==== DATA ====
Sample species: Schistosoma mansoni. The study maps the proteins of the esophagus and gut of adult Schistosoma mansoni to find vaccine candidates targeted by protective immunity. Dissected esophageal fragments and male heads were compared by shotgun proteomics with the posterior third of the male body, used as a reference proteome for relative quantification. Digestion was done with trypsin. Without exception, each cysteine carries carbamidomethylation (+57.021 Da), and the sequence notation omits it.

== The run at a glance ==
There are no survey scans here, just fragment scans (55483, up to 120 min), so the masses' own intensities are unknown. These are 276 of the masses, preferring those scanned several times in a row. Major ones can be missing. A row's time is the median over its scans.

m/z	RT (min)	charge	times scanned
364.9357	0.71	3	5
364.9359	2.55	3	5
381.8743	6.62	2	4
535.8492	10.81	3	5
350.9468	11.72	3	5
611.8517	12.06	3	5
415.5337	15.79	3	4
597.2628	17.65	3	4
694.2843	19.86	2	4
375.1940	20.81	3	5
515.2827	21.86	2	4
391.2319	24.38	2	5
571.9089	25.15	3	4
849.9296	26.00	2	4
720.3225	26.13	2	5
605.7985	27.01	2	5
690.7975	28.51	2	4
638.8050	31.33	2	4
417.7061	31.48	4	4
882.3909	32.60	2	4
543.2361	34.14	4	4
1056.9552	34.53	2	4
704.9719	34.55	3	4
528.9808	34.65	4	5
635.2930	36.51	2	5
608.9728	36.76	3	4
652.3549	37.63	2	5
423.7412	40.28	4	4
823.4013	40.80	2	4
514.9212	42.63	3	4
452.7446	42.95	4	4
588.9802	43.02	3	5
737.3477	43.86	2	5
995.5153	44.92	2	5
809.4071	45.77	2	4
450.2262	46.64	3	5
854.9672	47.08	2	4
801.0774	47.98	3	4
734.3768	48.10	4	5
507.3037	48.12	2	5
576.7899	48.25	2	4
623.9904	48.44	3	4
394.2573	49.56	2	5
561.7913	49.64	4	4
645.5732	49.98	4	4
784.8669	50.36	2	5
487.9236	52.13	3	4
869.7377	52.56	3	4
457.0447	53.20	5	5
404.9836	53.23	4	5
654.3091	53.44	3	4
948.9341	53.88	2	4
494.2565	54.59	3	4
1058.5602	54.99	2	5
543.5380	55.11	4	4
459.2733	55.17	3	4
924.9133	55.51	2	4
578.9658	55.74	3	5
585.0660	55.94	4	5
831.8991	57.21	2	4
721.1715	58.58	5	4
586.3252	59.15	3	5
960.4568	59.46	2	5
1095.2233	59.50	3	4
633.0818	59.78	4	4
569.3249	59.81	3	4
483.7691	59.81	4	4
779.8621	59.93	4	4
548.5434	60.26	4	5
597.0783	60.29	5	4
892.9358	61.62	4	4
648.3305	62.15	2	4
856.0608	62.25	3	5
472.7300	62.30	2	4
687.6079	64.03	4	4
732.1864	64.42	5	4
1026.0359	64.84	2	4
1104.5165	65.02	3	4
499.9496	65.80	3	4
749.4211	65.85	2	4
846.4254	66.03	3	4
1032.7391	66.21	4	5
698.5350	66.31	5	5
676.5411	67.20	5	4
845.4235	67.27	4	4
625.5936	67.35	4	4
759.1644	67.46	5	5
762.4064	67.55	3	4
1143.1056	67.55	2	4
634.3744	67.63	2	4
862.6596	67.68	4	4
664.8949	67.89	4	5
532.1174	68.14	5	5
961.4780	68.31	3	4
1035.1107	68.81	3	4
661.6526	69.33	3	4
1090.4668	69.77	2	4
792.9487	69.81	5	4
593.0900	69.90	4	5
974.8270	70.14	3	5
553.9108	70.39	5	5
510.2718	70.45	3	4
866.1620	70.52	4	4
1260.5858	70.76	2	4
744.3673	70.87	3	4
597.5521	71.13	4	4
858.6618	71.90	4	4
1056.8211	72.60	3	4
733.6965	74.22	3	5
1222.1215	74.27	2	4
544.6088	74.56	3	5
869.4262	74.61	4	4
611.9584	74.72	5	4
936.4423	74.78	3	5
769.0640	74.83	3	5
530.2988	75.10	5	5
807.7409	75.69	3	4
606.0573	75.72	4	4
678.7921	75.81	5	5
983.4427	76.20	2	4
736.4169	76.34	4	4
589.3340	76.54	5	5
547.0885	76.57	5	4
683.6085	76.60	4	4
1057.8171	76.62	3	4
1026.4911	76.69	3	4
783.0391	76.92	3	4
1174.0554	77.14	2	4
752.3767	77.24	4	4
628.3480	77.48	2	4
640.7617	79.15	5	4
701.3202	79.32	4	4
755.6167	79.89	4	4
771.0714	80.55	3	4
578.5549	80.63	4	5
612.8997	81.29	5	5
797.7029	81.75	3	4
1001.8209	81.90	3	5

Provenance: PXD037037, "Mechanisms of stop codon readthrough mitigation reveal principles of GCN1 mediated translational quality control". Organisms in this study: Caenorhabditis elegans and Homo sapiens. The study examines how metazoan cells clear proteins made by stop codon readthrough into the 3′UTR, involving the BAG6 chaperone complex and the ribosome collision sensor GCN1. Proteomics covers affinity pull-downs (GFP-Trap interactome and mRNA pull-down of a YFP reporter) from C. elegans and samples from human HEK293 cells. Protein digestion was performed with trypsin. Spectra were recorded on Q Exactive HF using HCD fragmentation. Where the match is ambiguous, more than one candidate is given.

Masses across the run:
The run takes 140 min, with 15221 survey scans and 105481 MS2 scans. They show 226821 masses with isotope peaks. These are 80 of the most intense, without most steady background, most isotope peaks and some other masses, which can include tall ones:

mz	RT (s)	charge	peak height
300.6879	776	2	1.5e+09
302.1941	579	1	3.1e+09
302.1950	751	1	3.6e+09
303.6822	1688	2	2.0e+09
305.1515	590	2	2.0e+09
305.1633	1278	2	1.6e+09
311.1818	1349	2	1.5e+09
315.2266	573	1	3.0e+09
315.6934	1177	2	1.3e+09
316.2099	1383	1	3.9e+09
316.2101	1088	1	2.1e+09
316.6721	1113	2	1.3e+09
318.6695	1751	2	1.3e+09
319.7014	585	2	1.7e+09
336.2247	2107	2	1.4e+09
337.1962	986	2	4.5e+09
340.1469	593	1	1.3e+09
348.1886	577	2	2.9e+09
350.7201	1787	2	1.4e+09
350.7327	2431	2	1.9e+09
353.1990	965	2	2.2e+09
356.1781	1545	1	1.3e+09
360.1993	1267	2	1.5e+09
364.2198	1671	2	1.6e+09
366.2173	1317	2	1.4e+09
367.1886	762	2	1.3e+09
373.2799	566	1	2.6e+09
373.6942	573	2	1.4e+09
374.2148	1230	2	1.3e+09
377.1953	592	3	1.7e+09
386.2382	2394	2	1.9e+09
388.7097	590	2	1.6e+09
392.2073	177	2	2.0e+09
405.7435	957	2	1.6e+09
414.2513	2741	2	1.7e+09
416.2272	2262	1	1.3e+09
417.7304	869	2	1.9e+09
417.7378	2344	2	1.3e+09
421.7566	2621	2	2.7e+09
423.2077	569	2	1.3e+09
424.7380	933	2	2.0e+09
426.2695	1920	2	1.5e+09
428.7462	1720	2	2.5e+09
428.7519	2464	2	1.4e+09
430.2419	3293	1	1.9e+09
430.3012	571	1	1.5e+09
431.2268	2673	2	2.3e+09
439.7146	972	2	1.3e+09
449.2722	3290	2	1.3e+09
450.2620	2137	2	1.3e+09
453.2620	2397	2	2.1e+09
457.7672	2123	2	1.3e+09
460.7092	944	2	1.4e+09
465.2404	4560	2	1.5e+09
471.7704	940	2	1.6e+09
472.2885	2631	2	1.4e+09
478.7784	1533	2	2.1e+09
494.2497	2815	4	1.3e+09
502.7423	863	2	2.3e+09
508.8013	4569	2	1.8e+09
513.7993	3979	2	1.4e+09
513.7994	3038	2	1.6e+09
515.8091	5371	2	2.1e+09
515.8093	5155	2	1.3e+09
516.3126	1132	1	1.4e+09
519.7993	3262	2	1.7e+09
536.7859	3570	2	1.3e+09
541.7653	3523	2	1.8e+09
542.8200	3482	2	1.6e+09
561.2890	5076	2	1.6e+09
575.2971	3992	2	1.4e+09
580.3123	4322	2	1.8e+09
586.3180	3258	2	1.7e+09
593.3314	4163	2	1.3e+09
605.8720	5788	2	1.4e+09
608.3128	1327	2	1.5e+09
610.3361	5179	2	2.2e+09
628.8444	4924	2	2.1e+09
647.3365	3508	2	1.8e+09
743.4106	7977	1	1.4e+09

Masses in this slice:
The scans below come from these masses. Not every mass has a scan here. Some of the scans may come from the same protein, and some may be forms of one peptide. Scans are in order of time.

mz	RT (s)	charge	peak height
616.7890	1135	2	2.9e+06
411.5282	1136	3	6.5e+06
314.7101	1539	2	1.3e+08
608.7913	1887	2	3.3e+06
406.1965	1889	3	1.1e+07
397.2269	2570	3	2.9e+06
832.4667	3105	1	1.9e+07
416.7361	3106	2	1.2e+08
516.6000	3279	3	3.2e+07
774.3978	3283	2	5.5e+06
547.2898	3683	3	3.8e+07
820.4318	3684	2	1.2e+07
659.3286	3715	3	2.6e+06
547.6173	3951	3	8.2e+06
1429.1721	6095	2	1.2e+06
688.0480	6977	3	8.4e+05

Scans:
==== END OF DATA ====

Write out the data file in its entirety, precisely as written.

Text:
Sample species: Schistosoma mansoni. The study maps the proteins of the esophagus and gut of adult Schistosoma mansoni to find vaccine candidates targeted by protective immunity. Dissected esophageal fragments and male heads were compared by shotgun proteomics with the posterior third of the male body, used as a reference proteome for relative quantification. Digestion was done with trypsin. Without exception, each cysteine carries carbamidomethylation (+57.021 Da), and the sequence notation omits it.

== The run at a glance ==
There are no survey scans here, just fragment scans (55483, up to 120 min), so the masses' own intensities are unknown. These are 276 of the masses, preferring those scanned several times in a row. Major ones can be missing. A row's time is the median over its scans.

m/z	RT (min)	charge	times scanned
364.9357	0.71	3	5
364.9359	2.55	3	5
381.8743	6.62	2	4
535.8492	10.81	3	5
350.9468	11.72	3	5
611.8517	12.06	3	5
415.5337	15.79	3	4
597.2628	17.65	3	4
694.2843	19.86	2	4
375.1940	20.81	3	5
515.2827	21.86	2	4
391.2319	24.38	2	5
571.9089	25.15	3	4
849.9296	26.00	2	4
720.3225	26.13	2	5
605.7985	27.01	2	5
690.7975	28.51	2	4
638.8050	31.33	2	4
417.7061	31.48	4	4
882.3909	32.60	2	4
543.2361	34.14	4	4
1056.9552	34.53	2	4
704.9719	34.55	3	4
528.9808	34.65	4	5
635.2930	36.51	2	5
608.9728	36.76	3	4
652.3549	37.63	2	5
423.7412	40.28	4	4
823.4013	40.80	2	4
514.9212	42.63	3	4
452.7446	42.95	4	4
588.9802	43.02	3	5
737.3477	43.86	2	5
995.5153	44.92	2	5
809.4071	45.77	2	4
450.2262	46.64	3	5
854.9672	47.08	2	4
801.0774	47.98	3	4
734.3768	48.10	4	5
507.3037	48.12	2	5
576.7899	48.25	2	4
623.9904	48.44	3	4
394.2573	49.56	2	5
561.7913	49.64	4	4
645.5732	49.98	4	4
784.8669	50.36	2	5
487.9236	52.13	3	4
869.7377	52.56	3	4
457.0447	53.20	5	5
404.9836	53.23	4	5
654.3091	53.44	3	4
948.9341	53.88	2	4
494.2565	54.59	3	4
1058.5602	54.99	2	5
543.5380	55.11	4	4
459.2733	55.17	3	4
924.9133	55.51	2	4
578.9658	55.74	3	5
585.0660	55.94	4	5
831.8991	57.21	2	4
721.1715	58.58	5	4
586.3252	59.15	3	5
960.4568	59.46	2	5
1095.2233	59.50	3	4
633.0818	59.78	4	4
569.3249	59.81	3	4
483.7691	59.81	4	4
779.8621	59.93	4	4
548.5434	60.26	4	5
597.0783	60.29	5	4
892.9358	61.62	4	4
648.3305	62.15	2	4
856.0608	62.25	3	5
472.7300	62.30	2	4
687.6079	64.03	4	4
732.1864	64.42	5	4
1026.0359	64.84	2	4
1104.5165	65.02	3	4
499.9496	65.80	3	4
749.4211	65.85	2	4
846.4254	66.03	3	4
1032.7391	66.21	4	5
698.5350	66.31	5	5
676.5411	67.20	5	4
845.4235	67.27	4	4
625.5936	67.35	4	4
759.1644	67.46	5	5
762.4064	67.55	3	4
1143.1056	67.55	2	4
634.3744	67.63	2	4
862.6596	67.68	4	4
664.8949	67.89	4	5
532.1174	68.14	5	5
961.4780	68.31	3	4
1035.1107	68.81	3	4
661.6526	69.33	3	4
1090.4668	69.77	2	4
792.9487	69.81	5	4
593.0900	69.90	4	5
974.8270	70.14	3	5
553.9108	70.39	5	5
510.2718	70.45	3	4
866.1620	70.52	4	4
1260.5858	70.76	2	4
744.3673	70.87	3	4
597.5521	71.13	4	4
858.6618	71.90	4	4
1056.8211	72.60	3	4
733.6965	74.22	3	5
1222.1215	74.27	2	4
544.6088	74.56	3	5
869.4262	74.61	4	4
611.9584	74.72	5	4
936.4423	74.78	3	5
769.0640	74.83	3	5
530.2988	75.10	5	5
807.7409	75.69	3	4
606.0573	75.72	4	4
678.7921	75.81	5	5
983.4427	76.20	2	4
736.4169	76.34	4	4
589.3340	76.54	5	5
547.0885	76.57	5	4
683.6085	76.60	4	4
1057.8171	76.62	3	4
1026.4911	76.69	3	4
783.0391	76.92	3	4
1174.0554	77.14	2	4
752.3767	77.24	4	4
628.3480	77.48	2	4
640.7617	79.15	5	4
701.3202	79.32	4	4
755.6167	79.89	4	4
771.0714	80.55	3	4
578.5549	80.63	4	5
612.8997	81.29	5	5
797.7029	81.75	3	4
1001.8209	81.90	3	5

Provenance: PXD037037, "Mechanisms of stop codon readthrough mitigation reveal principles of GCN1 mediated translational quality control". Organisms in this study: Caenorhabditis elegans and Homo sapiens. The study examines how metazoan cells clear proteins made by stop codon readthrough into the 3′UTR, involving the BAG6 chaperone complex and the ribosome collision sensor GCN1. Proteomics covers affinity pull-downs (GFP-Trap interactome and mRNA pull-down of a YFP reporter) from C. elegans and samples from human HEK293 cells. Protein digestion was performed with trypsin. Spectra were recorded on Q Exactive HF using HCD fragmentation. Where the match is ambiguous, more than one candidate is given.

Masses across the run:
The run takes 140 min, with 15221 survey scans and 105481 MS2 scans. They show 226821 masses with isotope peaks. These are 80 of the most intense, without most steady background, most isotope peaks and some other masses, which can include tall ones:

mz	RT (s)	charge	peak height
300.6879	776	2	1.5e+09
302.1941	579	1	3.1e+09
302.1950	751	1	3.6e+09
303.6822	1688	2	2.0e+09
305.1515	590	2	2.0e+09
305.1633	1278	2	1.6e+09
311.1818	1349	2	1.5e+09
315.2266	573	1	3.0e+09
315.6934	1177	2	1.3e+09
316.2099	1383	1	3.9e+09
316.2101	1088	1	2.1e+09
316.6721	1113	2	1.3e+09
318.6695	1751	2	1.3e+09
319.7014	585	2	1.7e+09
336.2247	2107	2	1.4e+09
337.1962	986	2	4.5e+09
340.1469	593	1	1.3e+09
348.1886	577	2	2.9e+09
350.7201	1787	2	1.4e+09
350.7327	2431	2	1.9e+09
353.1990	965	2	2.2e+09
356.1781	1545	1	1.3e+09
360.1993	1267	2	1.5e+09
364.2198	1671	2	1.6e+09
366.2173	1317	2	1.4e+09
367.1886	762	2	1.3e+09
373.2799	566	1	2.6e+09
373.6942	573	2	1.4e+09
374.2148	1230	2	1.3e+09
377.1953	592	3	1.7e+09
386.2382	2394	2	1.9e+09
388.7097	590	2	1.6e+09
392.2073	177	2	2.0e+09
405.7435	957	2	1.6e+09
414.2513	2741	2	1.7e+09
416.2272	2262	1	1.3e+09
417.7304	869	2	1.9e+09
417.7378	2344	2	1.3e+09
421.7566	2621	2	2.7e+09
423.2077	569	2	1.3e+09
424.7380	933	2	2.0e+09
426.2695	1920	2	1.5e+09
428.7462	1720	2	2.5e+09
428.7519	2464	2	1.4e+09
430.2419	3293	1	1.9e+09
430.3012	571	1	1.5e+09
431.2268	2673	2	2.3e+09
439.7146	972	2	1.3e+09
449.2722	3290	2	1.3e+09
450.2620	2137	2	1.3e+09
453.2620	2397	2	2.1e+09
457.7672	2123	2	1.3e+09
460.7092	944	2	1.4e+09
465.2404	4560	2	1.5e+09
471.7704	940	2	1.6e+09
472.2885	2631	2	1.4e+09
478.7784	1533	2	2.1e+09
494.2497	2815	4	1.3e+09
502.7423	863	2	2.3e+09
508.8013	4569	2	1.8e+09
513.7993	3979	2	1.4e+09
513.7994	3038	2	1.6e+09
515.8091	5371	2	2.1e+09
515.8093	5155	2	1.3e+09
516.3126	1132	1	1.4e+09
519.7993	3262	2	1.7e+09
536.7859	3570	2	1.3e+09
541.7653	3523	2	1.8e+09
542.8200	3482	2	1.6e+09
561.2890	5076	2	1.6e+09
575.2971	3992	2	1.4e+09
580.3123	4322	2	1.8e+09
586.3180	3258	2	1.7e+09
593.3314	4163	2	1.3e+09
605.8720	5788	2	1.4e+09
608.3128	1327	2	1.5e+09
610.3361	5179	2	2.2e+09
628.8444	4924	2	2.1e+09
647.3365	3508	2	1.8e+09
743.4106	7977	1	1.4e+09

Masses in this slice:
The scans below come from these masses. Not every mass has a scan here. Some of the scans may come from the same protein, and some may be forms of one peptide. Scans are in order of time.

mz	RT (s)	charge	peak height
616.7890	1135	2	2.9e+06
411.5282	1136	3	6.5e+06
314.7101	1539	2	1.3e+08
608.7913	1887	2	3.3e+06
406.1965	1889	3	1.1e+07
397.2269	2570	3	2.9e+06
832.4667	3105	1	1.9e+07
416.7361	3106	2	1.2e+08
516.6000	3279	3	3.2e+07
774.3978	3283	2	5.5e+06
547.2898	3683	3	3.8e+07
820.4318	3684	2	1.2e+07
659.3286	3715	3	2.6e+06
547.6173	3951	3	8.2e+06
1429.1721	6095	2	1.2e+06
688.0480	6977	3	8.4e+05

Scans: